WASHINGTON — Hunter Biden was indicted Thursday on federal firearms charges, the latest and weightiest step yet in a long-running investigation into the president’s son.
Biden is accused of lying about his drug use when he bought a firearm in October 2018, a period when he has acknowledged struggling with addiction to crack cocaine, according to the indictment filed in federal court in Delaware.
President Joe Biden's son has also been under investigation for his business dealings. The special counsel overseeing the case has indicated that charges of failure to pay taxes on time could be filed in Washington or in California, where he lives.
The indictment comes as congressional Republicans pursue an impeachment inquiry into the Democratic president, in large part over Hunter Biden’s business dealings. Republicans have obtained testimony about how Hunter used the “Biden brand” to drum up work overseas, but have not produced hard evidence of wrongdoing by the president.
A gun possession charge against Hunter Biden, 53, had previously been part of a plea deal that also included guilty pleas to misdemeanor tax charges, but the agreement imploded during a court hearing in July when a judge raised questions about its unusual provisions.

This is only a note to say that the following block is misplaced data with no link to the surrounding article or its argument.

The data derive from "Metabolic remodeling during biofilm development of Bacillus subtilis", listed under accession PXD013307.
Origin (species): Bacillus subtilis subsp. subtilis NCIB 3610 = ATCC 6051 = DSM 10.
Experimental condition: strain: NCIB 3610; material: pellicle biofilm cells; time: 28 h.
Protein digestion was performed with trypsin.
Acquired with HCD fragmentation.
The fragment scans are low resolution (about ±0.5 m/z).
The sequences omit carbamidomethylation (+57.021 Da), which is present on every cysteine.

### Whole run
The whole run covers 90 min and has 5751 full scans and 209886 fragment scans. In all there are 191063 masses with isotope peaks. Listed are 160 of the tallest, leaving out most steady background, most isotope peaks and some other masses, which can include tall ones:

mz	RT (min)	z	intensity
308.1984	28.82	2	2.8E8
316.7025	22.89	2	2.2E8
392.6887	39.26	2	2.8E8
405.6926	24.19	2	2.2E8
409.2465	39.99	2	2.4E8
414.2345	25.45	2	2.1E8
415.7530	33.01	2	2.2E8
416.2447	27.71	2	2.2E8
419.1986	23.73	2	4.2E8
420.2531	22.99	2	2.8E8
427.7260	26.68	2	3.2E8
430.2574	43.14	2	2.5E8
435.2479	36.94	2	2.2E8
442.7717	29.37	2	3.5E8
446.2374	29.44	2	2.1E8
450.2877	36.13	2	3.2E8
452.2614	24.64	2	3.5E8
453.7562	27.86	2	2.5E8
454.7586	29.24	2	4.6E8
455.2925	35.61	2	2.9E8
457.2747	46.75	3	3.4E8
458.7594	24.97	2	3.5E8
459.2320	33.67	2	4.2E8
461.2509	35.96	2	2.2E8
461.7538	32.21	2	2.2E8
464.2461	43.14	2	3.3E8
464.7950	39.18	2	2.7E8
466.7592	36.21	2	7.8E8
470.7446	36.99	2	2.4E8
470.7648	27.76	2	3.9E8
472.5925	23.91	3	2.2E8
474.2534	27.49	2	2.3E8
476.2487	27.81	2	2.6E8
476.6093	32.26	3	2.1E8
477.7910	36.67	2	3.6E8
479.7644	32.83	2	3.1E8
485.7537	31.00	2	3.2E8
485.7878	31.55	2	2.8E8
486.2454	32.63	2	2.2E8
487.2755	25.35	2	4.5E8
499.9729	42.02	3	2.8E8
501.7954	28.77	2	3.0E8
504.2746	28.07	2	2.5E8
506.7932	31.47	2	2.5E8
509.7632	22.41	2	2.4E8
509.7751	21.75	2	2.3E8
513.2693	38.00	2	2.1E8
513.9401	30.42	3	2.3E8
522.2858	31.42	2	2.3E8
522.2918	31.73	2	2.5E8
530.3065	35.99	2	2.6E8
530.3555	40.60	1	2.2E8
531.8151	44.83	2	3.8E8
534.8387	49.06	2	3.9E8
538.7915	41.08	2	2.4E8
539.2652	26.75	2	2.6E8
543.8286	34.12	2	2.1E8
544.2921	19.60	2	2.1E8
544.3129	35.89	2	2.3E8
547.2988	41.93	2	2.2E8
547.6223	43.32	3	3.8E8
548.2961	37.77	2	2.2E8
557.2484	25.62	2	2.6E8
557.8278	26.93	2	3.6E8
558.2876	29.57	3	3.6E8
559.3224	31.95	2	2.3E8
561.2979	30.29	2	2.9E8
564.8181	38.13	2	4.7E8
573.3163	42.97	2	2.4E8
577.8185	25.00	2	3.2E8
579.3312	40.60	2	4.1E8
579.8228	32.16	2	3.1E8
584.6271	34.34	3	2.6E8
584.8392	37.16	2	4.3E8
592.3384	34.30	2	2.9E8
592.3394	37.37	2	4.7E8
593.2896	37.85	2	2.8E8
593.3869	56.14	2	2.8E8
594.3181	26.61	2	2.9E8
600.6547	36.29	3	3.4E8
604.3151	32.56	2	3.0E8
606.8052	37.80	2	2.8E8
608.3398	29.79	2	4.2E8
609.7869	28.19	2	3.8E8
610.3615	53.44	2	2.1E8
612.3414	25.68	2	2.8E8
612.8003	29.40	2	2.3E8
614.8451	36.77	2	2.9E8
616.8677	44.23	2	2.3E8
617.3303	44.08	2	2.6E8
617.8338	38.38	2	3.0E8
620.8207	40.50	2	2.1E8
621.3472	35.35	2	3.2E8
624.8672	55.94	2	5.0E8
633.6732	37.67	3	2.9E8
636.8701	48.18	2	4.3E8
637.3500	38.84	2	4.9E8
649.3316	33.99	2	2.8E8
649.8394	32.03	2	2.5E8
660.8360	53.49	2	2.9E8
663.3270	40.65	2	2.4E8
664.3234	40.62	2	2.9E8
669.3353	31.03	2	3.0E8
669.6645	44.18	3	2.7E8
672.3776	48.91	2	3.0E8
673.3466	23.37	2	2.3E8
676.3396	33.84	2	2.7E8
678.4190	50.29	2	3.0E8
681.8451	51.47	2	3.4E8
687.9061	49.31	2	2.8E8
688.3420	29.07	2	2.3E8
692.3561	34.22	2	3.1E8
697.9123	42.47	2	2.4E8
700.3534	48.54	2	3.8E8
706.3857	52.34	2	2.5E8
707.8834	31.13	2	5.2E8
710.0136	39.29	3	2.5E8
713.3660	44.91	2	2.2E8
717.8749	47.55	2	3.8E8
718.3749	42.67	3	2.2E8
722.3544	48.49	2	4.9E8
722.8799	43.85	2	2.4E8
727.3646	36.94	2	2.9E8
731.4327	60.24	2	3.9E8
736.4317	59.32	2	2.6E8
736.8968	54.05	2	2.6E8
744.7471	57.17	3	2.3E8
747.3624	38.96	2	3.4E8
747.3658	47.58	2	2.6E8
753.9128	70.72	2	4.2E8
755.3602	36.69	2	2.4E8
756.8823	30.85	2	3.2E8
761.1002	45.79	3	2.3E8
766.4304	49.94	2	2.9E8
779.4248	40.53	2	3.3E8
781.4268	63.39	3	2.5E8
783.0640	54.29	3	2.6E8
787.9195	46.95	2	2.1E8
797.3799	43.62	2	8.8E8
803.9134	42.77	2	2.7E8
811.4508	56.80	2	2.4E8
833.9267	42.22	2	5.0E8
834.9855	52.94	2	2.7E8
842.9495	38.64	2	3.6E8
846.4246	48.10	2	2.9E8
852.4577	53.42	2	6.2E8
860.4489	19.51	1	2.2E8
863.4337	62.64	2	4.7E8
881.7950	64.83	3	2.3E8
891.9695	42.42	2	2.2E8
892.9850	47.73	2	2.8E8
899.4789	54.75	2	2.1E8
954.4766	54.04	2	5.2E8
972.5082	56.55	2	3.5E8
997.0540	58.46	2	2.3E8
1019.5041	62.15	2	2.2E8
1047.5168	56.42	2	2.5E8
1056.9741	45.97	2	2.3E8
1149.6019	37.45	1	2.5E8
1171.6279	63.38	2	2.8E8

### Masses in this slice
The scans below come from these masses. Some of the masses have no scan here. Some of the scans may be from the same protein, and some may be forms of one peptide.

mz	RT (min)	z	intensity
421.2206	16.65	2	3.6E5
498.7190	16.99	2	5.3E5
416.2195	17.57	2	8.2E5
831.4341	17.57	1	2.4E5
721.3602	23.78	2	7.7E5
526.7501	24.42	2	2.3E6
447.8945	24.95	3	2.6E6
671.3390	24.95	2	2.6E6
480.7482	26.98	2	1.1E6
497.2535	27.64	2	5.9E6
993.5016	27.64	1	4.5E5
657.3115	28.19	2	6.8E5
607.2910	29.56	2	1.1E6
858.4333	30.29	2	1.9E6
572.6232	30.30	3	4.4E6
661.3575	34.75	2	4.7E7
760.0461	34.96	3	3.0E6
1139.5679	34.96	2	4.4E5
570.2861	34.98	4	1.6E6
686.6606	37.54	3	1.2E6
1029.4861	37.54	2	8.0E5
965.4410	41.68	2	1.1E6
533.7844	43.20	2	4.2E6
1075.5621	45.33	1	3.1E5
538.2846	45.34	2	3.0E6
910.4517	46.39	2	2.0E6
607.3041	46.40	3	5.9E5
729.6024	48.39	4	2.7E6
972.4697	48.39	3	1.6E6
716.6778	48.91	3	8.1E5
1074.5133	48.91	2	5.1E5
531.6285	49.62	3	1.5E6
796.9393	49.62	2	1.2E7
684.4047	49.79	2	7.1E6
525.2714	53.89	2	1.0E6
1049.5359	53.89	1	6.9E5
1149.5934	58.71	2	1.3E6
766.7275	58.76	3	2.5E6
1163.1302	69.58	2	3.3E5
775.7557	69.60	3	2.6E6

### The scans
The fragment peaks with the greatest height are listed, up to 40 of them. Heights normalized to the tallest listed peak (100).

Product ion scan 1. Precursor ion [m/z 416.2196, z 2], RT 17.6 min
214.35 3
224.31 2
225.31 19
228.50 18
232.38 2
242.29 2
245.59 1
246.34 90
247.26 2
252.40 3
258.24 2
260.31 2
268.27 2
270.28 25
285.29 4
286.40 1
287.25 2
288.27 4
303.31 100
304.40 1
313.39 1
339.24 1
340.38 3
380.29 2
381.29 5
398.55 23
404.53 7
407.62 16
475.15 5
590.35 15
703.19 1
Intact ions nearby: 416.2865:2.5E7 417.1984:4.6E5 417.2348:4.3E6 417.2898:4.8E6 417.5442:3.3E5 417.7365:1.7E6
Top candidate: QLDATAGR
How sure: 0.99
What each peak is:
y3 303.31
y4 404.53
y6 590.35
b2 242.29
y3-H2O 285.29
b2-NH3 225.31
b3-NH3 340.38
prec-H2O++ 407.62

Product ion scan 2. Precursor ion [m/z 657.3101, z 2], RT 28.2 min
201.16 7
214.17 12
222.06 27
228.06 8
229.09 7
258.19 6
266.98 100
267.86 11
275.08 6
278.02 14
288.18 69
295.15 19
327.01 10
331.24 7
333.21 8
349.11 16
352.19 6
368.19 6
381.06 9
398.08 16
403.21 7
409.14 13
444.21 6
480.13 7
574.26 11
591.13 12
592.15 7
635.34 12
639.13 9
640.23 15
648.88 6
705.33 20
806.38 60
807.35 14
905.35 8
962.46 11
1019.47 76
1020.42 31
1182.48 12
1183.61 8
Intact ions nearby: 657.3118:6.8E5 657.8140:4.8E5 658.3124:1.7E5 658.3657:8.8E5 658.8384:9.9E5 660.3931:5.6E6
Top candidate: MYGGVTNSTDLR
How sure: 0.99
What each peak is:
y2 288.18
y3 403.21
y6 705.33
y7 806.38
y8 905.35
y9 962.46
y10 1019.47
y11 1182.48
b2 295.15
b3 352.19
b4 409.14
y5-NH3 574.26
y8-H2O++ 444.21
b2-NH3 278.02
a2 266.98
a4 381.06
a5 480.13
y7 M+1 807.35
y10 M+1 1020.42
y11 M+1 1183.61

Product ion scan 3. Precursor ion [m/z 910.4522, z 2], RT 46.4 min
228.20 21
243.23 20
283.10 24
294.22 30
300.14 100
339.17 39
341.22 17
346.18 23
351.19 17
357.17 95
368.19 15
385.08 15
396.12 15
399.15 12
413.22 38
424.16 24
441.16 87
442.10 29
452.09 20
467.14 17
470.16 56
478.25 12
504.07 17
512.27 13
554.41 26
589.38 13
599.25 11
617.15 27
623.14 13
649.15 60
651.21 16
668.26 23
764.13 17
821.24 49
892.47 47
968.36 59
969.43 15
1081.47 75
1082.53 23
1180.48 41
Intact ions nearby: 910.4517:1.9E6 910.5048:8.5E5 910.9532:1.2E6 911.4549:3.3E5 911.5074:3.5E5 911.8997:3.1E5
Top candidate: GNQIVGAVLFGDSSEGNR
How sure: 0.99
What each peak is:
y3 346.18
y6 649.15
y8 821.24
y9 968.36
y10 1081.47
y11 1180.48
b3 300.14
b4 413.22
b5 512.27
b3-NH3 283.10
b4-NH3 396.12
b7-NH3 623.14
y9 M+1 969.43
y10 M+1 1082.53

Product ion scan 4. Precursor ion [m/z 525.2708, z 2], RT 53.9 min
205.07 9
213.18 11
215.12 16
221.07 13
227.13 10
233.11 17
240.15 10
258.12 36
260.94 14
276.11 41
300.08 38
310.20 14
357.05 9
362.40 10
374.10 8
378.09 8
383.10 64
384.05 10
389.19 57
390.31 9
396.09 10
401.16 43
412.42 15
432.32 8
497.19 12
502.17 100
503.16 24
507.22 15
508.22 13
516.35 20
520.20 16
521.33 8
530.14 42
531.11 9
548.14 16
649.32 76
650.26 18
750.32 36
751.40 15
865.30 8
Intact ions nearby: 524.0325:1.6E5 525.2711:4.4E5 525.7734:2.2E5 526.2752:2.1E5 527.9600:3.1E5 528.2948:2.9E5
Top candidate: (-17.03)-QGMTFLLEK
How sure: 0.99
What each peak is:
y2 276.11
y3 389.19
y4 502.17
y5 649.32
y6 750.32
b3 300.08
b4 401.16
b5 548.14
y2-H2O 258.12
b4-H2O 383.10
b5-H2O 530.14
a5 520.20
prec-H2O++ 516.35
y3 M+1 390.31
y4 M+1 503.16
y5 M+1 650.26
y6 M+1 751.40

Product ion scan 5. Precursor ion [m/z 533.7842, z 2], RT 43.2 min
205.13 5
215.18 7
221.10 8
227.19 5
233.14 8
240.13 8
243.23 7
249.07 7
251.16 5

Defense attorneys have argued that a part of the deal sparing Hunter Biden prosecution on the gun count if he stays out of trouble remains in place. It includes immunity provisions against other potential charges. Attorneys indicated they would fight additional charges filed against him.
Prosecutors, though, maintain the agreement never took effect and is now invalid.
The gun charge filed against Hunter Biden on Thursday is rarely used alone, and the law could be on shakier legal ground after a recent appeals court ruling that found it doesn’t stand up under new Supreme Court standards for gun laws.
Republicans had denounced the plea agreement as a “sweetheart deal.” It would have allowed Hunter Biden to serve probation rather than jail time after pleading guilty to failing to pay taxes in both 2017 and 2018.
His personal income during those two years totaled roughly $4 million, including business and consulting fees from a company he formed with the CEO of a Chinese business conglomerate and the Ukrainian energy company Burisma, prosecutors have said.
Congressional Republicans have continued their own investigations into the Justice Department's handling of the case as well as nearly every aspect of Hunter Biden’s business dealings, seeking to connect his financial affairs directly to his father. They have failed to produce evidence that the president directly participated in his son’s work, though he sometimes had dinner with his son's clients or said hello to them on calls.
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